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Slovenia: conservative influence on the press

Slovenia's small media landscape is characterised by a high concentration of ownership and major state influence. After the break-up of former Yugoslavia only some of the main national dailies were privatised. Some remained in state ownership while others were bought by state enterprises.

A newspaper reader in Piran.
(Flickr, Greta Hughson, Lizenz: CC BY-NC 2.0)

This is the reason why the Slovenian print media are still concentrated in the hands of a few owners and are not always immune to political influence. This was particularly evident under the conservative government of Janez Janša, which was in office from 2004 to 2008. Janša tried to use his connections with the paper's owner, the state brewery Laško, to turn the traditionally left wing-liberal major quality newspaper Delo into a government-loyal publication. Many respected journalists left the newspaper in protest.

Attempts to sell the Slovenian print media to new owners are generally not very transparent, creating an atmosphere of worry and fear about the future among their employees. The daily Večer was only finally sold in July 2014 after several attempts.

The case of Anuška Delić is a good illustration of how press freedom often comes under pressure in Slovenia. Delić, a journalist at the daily Delo, was accused in 2011 of publishing classified information in her reports on alleged connections between the Neo-Nazi group Blood & Honour and the conservative Slovenian Democratic Party (SDS). The case was reopened in January 2015, but in April the public prosecutor dropped the charges for lack of evidence.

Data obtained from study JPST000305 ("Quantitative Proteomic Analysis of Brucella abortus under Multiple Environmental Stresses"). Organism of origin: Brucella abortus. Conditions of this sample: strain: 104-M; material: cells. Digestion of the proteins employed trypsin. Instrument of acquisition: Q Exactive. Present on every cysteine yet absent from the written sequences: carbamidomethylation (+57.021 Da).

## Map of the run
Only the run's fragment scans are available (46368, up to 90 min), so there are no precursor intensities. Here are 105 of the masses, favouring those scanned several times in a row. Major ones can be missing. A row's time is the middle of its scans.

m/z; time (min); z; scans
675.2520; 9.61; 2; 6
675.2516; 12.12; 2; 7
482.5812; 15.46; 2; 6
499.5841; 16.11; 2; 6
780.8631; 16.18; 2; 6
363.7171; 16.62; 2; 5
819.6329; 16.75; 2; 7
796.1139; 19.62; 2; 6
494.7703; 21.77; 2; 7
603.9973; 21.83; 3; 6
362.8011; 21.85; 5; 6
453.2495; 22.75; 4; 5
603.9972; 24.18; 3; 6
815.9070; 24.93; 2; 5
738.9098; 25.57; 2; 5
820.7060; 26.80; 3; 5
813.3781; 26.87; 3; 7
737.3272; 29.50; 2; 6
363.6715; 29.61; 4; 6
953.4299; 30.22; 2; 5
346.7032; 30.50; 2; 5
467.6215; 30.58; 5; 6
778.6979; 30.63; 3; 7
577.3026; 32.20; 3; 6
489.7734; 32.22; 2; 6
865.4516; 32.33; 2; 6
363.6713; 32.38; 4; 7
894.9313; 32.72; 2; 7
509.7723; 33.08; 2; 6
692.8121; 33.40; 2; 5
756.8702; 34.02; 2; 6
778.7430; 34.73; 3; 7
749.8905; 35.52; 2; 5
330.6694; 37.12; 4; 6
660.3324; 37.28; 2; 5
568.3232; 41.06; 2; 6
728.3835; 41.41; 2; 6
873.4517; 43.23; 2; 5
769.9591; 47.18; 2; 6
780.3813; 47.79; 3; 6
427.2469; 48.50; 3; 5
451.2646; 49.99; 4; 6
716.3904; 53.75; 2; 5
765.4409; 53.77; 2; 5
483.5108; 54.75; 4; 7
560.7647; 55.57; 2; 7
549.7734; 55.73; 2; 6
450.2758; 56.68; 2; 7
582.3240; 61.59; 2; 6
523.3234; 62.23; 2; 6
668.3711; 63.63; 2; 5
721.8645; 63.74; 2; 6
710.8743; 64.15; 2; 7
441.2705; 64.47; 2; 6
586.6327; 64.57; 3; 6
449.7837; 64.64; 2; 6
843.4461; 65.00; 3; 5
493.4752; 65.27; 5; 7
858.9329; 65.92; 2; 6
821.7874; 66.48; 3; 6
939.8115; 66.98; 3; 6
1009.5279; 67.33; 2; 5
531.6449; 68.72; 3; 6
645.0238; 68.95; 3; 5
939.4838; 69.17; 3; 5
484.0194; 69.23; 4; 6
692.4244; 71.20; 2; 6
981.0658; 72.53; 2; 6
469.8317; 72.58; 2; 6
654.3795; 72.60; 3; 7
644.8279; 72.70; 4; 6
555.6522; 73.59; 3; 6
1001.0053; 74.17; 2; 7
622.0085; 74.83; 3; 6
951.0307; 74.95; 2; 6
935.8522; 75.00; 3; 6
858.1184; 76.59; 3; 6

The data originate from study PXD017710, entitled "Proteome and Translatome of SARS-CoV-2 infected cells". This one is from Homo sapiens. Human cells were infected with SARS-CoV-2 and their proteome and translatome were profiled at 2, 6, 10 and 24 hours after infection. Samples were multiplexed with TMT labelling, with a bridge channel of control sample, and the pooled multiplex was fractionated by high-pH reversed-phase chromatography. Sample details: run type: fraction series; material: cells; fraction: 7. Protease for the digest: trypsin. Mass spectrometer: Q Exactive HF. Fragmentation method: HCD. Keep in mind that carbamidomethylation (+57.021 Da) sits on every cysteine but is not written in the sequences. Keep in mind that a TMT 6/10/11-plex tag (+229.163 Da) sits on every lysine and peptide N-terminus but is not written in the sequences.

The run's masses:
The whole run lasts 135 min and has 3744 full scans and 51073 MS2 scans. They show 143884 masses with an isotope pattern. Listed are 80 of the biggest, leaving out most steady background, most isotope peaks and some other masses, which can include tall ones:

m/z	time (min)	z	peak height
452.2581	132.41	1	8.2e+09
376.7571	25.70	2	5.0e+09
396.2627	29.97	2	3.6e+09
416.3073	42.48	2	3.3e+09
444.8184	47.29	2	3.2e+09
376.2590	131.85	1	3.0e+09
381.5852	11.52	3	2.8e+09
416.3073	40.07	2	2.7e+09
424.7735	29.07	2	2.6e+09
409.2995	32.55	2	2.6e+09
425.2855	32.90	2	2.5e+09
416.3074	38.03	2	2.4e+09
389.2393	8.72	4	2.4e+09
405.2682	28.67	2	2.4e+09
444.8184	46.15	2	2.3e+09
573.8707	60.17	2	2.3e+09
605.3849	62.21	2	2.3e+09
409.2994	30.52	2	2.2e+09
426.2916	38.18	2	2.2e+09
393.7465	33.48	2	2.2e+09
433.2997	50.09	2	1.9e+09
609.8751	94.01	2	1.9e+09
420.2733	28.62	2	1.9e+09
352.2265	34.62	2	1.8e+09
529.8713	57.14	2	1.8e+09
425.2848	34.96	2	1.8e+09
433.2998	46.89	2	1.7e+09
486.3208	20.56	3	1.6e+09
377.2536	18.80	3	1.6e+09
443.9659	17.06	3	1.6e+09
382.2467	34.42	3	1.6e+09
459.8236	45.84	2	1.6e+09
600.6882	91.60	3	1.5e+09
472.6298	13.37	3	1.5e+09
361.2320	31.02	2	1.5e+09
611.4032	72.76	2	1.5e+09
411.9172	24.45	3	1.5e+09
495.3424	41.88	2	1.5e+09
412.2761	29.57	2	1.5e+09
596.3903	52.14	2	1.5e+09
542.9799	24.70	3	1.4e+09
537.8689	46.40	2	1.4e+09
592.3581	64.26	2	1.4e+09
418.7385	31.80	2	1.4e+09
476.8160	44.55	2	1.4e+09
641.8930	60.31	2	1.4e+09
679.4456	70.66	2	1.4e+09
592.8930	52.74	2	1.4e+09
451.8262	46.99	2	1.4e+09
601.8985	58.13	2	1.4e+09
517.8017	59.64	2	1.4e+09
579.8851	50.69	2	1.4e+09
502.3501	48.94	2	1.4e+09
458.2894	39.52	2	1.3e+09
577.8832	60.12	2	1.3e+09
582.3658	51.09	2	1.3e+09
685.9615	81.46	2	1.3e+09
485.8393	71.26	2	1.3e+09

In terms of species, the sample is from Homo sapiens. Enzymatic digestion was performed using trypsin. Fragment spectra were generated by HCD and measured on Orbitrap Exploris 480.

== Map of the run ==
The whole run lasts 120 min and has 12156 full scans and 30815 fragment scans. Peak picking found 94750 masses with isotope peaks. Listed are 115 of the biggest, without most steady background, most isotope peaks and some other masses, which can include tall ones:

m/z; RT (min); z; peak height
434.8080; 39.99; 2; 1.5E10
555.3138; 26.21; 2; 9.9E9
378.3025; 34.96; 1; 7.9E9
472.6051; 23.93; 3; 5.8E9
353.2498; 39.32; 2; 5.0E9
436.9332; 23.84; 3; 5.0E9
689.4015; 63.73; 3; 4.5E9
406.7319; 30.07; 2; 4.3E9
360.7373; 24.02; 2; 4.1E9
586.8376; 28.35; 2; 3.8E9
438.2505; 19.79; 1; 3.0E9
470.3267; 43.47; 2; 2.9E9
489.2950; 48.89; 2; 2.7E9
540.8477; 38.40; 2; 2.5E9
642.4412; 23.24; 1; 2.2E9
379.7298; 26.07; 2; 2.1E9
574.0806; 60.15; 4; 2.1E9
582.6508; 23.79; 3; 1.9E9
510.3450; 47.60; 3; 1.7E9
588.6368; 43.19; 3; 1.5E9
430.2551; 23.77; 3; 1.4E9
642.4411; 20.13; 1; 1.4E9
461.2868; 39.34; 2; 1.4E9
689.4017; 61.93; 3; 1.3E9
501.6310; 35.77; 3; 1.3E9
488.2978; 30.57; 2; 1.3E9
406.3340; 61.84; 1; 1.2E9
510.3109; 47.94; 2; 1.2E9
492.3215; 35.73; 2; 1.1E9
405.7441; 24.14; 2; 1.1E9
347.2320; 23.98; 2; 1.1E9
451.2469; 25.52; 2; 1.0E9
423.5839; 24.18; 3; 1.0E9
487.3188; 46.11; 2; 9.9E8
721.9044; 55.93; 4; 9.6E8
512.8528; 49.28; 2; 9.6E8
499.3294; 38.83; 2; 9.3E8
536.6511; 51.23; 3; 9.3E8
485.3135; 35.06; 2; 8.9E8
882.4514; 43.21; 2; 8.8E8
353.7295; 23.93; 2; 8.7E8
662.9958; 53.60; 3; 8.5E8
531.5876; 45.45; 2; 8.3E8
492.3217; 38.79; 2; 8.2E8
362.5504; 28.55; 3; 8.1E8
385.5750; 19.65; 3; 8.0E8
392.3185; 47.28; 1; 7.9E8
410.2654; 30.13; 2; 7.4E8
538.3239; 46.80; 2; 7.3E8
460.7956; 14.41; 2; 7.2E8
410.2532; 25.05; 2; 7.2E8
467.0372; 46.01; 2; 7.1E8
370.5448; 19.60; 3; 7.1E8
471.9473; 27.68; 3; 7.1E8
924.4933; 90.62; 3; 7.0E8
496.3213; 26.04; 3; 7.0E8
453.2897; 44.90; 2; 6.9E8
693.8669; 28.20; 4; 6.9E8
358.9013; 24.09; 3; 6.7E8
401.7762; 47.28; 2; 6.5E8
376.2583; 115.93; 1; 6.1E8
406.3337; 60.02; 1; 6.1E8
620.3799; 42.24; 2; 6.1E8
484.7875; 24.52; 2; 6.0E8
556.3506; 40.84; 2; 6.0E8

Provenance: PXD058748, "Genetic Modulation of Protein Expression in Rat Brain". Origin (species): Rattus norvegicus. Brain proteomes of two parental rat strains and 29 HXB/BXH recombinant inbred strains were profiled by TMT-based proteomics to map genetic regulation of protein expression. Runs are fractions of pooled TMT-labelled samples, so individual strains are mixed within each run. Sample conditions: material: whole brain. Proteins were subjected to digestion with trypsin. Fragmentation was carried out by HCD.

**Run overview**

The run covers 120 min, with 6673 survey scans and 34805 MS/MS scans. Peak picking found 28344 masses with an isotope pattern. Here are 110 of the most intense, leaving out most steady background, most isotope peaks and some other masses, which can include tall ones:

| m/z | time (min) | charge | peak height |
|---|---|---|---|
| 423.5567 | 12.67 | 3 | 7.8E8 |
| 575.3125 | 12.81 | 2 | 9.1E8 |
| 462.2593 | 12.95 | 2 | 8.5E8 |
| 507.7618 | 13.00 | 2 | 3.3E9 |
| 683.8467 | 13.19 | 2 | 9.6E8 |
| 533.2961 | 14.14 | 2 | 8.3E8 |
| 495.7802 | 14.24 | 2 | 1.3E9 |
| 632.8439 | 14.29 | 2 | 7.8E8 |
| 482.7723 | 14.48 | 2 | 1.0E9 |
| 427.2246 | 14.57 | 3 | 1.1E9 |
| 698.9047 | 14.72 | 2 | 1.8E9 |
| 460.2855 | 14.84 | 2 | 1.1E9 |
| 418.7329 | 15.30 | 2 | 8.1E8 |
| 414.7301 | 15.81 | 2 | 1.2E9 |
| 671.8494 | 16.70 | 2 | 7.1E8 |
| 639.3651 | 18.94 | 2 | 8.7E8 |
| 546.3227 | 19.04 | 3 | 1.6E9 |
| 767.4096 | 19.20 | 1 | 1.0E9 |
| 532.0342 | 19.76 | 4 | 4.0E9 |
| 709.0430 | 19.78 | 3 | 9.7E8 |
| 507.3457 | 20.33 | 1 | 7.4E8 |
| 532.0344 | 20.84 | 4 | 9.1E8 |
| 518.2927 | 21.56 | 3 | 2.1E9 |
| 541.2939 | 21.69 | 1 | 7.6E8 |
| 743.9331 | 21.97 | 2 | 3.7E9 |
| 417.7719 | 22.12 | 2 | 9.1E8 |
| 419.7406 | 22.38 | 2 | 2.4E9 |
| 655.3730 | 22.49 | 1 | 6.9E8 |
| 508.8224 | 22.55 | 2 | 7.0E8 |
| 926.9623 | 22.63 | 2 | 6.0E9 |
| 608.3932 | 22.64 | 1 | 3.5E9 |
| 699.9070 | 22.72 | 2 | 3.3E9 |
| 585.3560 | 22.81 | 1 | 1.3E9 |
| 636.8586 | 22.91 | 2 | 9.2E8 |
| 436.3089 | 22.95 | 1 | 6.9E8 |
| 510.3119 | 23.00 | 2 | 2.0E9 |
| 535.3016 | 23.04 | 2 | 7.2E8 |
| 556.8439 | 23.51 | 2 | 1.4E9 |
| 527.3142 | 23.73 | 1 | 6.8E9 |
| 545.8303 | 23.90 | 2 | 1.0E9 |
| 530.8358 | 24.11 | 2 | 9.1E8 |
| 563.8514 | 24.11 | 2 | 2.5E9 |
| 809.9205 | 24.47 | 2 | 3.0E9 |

Slovenia's major national dailies have not been immune to the economic crisis either. For some years now sales have been falling and newspapers have had to cut costs. At the same time, opinion-forming newspapers like Delo, Dnevnik and Večer have tried to attract readers with Internet services. Much of the journalistic content on online portals is available only for a fee.

Alongside public national and regional television, a number of private channels boast high viewing figures. These include the US-owned POP TV and Kanal A. However, POP TV has shed 125 staff over the past two years, and further redundancies are likely. The reason given is the rationalisation of operations.

Although a large number of private radio stations have been founded in recent years, the two public channels Val 202 and Ra SLO1 are still the most popular. Altogether there are around ninety radio stations.

Press Freedom Index:

Reporters without Borders: 35th place (2015)
Freedom House: 24th place (2014)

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